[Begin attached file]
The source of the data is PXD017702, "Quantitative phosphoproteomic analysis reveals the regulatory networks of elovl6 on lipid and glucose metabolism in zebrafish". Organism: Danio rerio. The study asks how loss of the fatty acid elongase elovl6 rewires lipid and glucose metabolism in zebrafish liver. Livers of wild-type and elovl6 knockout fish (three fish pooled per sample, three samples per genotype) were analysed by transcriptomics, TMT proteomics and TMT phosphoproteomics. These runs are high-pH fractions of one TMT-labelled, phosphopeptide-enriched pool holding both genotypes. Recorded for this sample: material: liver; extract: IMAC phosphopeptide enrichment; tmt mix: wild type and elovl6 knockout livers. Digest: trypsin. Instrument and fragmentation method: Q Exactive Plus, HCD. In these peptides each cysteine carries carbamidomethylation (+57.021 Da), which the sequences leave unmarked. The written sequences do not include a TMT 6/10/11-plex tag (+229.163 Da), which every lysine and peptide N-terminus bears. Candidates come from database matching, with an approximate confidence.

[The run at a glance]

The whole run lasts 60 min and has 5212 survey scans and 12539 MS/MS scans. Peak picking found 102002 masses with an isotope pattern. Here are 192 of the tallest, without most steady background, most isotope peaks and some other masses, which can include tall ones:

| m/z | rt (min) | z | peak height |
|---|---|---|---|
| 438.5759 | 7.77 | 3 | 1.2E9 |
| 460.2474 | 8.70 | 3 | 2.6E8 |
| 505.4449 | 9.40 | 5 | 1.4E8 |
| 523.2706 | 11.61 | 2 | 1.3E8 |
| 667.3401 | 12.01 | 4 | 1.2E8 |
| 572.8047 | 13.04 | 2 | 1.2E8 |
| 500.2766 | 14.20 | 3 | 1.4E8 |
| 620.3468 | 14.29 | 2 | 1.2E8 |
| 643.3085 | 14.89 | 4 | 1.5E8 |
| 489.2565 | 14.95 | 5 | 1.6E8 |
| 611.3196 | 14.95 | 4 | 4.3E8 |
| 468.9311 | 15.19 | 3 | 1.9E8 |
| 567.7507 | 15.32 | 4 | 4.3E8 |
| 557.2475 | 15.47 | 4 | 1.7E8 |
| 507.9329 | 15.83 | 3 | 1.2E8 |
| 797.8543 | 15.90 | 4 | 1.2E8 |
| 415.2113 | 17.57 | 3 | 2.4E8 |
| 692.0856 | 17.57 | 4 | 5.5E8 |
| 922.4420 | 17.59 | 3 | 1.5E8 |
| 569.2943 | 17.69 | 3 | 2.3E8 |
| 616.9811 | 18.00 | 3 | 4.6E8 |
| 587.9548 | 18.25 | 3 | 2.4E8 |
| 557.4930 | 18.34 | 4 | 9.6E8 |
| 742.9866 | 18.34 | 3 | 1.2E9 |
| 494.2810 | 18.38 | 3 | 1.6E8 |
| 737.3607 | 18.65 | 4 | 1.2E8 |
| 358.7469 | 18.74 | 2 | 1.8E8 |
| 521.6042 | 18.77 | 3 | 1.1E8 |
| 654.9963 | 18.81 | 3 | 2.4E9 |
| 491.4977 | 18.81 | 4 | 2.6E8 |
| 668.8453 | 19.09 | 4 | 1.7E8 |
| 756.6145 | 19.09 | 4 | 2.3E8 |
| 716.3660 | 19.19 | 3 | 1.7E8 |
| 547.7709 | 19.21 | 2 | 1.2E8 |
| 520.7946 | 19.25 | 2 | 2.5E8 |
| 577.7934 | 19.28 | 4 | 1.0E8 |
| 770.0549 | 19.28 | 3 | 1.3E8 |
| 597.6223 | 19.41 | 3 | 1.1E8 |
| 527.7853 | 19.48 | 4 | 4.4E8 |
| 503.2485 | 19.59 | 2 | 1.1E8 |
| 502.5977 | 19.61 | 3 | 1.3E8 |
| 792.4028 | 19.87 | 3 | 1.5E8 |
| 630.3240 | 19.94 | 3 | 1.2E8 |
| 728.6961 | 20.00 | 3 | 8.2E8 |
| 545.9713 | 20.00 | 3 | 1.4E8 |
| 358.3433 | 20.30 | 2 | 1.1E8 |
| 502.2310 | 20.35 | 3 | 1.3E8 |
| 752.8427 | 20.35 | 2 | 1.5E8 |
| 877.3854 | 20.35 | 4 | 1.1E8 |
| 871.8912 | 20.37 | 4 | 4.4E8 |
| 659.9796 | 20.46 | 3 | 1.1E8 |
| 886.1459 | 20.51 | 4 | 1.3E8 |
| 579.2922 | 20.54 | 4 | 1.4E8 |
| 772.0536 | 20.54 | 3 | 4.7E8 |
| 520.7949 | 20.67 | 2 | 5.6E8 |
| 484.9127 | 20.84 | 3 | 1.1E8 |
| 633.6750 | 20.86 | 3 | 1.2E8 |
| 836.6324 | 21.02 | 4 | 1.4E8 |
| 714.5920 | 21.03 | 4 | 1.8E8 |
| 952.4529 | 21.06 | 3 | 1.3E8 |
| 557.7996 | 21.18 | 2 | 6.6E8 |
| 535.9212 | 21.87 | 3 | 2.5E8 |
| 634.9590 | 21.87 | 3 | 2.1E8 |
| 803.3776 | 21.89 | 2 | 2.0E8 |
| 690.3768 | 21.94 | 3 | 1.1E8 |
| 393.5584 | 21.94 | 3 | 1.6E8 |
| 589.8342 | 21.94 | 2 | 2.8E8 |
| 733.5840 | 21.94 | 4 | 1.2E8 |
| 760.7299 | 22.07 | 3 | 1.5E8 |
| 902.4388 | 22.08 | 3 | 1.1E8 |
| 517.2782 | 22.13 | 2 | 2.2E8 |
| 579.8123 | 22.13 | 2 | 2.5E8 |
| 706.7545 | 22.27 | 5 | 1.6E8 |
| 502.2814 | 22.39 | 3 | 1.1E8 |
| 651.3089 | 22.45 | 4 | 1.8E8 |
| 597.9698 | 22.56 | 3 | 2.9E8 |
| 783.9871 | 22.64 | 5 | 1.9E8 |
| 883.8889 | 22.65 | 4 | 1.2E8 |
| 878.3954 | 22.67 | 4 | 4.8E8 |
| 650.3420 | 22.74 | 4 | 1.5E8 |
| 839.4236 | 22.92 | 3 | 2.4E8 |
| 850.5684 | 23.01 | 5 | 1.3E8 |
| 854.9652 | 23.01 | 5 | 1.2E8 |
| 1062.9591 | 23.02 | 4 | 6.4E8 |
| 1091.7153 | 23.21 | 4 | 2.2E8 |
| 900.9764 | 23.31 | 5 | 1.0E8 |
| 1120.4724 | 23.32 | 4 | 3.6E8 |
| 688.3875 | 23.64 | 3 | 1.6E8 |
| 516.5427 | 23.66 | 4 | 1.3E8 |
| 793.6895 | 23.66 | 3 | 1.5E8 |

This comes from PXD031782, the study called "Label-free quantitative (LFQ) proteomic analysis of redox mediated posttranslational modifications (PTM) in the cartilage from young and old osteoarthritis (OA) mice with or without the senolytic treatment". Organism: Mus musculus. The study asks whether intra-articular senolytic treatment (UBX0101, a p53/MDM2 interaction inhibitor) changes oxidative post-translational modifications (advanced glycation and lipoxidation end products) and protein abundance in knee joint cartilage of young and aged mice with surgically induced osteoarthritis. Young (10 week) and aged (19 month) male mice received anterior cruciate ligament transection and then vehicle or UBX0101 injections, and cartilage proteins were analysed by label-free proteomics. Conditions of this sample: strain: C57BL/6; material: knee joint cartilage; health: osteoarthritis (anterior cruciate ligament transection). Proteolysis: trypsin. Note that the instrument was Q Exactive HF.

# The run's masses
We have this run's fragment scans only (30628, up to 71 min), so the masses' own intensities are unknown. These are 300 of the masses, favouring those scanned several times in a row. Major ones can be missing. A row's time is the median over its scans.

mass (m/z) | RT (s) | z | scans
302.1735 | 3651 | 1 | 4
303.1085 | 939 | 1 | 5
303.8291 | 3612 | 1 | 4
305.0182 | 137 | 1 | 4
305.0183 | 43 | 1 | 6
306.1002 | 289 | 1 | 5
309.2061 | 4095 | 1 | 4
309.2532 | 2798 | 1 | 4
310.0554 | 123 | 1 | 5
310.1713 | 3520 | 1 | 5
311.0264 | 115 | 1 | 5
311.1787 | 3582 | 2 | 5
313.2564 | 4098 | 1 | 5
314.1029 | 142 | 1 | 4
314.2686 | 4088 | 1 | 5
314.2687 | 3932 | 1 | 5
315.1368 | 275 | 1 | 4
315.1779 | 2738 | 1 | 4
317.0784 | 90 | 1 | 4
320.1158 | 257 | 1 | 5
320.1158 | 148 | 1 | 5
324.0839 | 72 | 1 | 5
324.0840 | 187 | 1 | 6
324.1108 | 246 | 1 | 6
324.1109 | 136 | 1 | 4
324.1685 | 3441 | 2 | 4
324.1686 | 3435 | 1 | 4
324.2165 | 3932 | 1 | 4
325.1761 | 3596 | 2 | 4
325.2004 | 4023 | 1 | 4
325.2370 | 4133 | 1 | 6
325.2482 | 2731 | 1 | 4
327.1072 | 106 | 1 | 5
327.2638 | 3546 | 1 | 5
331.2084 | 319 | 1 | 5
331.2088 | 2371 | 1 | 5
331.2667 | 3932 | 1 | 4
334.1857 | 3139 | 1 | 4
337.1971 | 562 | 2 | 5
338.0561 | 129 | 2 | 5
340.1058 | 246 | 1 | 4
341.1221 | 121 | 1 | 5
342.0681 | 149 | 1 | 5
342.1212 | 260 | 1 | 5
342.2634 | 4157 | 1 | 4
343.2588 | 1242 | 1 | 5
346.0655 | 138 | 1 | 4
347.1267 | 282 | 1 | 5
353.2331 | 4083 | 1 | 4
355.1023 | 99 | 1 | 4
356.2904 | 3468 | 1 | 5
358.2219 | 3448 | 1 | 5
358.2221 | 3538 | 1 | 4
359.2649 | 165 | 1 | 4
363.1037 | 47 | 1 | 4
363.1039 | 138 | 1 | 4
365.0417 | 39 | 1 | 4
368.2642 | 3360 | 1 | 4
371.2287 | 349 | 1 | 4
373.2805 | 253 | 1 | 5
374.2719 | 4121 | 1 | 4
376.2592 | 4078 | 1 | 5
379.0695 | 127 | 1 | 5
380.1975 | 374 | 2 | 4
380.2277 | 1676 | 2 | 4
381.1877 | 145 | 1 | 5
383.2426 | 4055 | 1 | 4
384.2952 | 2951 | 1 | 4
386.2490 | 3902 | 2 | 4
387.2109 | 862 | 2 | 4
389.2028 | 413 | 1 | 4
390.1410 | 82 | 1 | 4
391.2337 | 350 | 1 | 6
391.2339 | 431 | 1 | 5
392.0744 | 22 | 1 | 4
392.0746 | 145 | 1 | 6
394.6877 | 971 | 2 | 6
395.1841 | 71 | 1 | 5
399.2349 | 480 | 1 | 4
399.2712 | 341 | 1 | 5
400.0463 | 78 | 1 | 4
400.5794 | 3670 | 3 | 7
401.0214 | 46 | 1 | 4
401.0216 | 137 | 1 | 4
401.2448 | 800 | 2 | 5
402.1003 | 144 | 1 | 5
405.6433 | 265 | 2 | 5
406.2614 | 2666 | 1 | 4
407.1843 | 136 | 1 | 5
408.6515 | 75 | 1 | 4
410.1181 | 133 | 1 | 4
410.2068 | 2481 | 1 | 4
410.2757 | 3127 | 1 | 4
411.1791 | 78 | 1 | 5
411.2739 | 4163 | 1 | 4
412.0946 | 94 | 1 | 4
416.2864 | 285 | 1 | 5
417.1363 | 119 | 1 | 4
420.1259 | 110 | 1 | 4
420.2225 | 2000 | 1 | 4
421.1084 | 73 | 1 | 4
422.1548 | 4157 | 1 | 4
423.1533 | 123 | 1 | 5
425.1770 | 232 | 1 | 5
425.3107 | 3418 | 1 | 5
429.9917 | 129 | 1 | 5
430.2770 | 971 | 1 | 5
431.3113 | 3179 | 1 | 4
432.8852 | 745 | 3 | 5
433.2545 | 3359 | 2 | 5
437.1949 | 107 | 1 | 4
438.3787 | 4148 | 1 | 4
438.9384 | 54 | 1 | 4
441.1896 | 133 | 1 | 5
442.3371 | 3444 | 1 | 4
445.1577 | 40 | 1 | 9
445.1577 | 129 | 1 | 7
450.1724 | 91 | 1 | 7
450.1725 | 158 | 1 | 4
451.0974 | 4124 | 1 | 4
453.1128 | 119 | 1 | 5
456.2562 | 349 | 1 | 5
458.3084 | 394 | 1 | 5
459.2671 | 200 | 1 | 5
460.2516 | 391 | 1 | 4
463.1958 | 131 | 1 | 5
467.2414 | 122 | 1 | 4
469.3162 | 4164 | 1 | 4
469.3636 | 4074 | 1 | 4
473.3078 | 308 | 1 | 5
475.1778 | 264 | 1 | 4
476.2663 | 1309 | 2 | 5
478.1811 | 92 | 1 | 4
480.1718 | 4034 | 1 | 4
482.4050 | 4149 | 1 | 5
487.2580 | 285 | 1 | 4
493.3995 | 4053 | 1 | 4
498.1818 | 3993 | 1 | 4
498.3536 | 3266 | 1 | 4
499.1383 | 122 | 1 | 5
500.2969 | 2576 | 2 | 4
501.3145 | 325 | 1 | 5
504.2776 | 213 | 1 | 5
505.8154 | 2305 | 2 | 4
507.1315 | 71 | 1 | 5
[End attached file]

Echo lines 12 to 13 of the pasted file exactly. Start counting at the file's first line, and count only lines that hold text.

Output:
| 500.2766 | 14.20 | 3 | 1.4E8 |
| 620.3468 | 14.29 | 2 | 1.2E8 |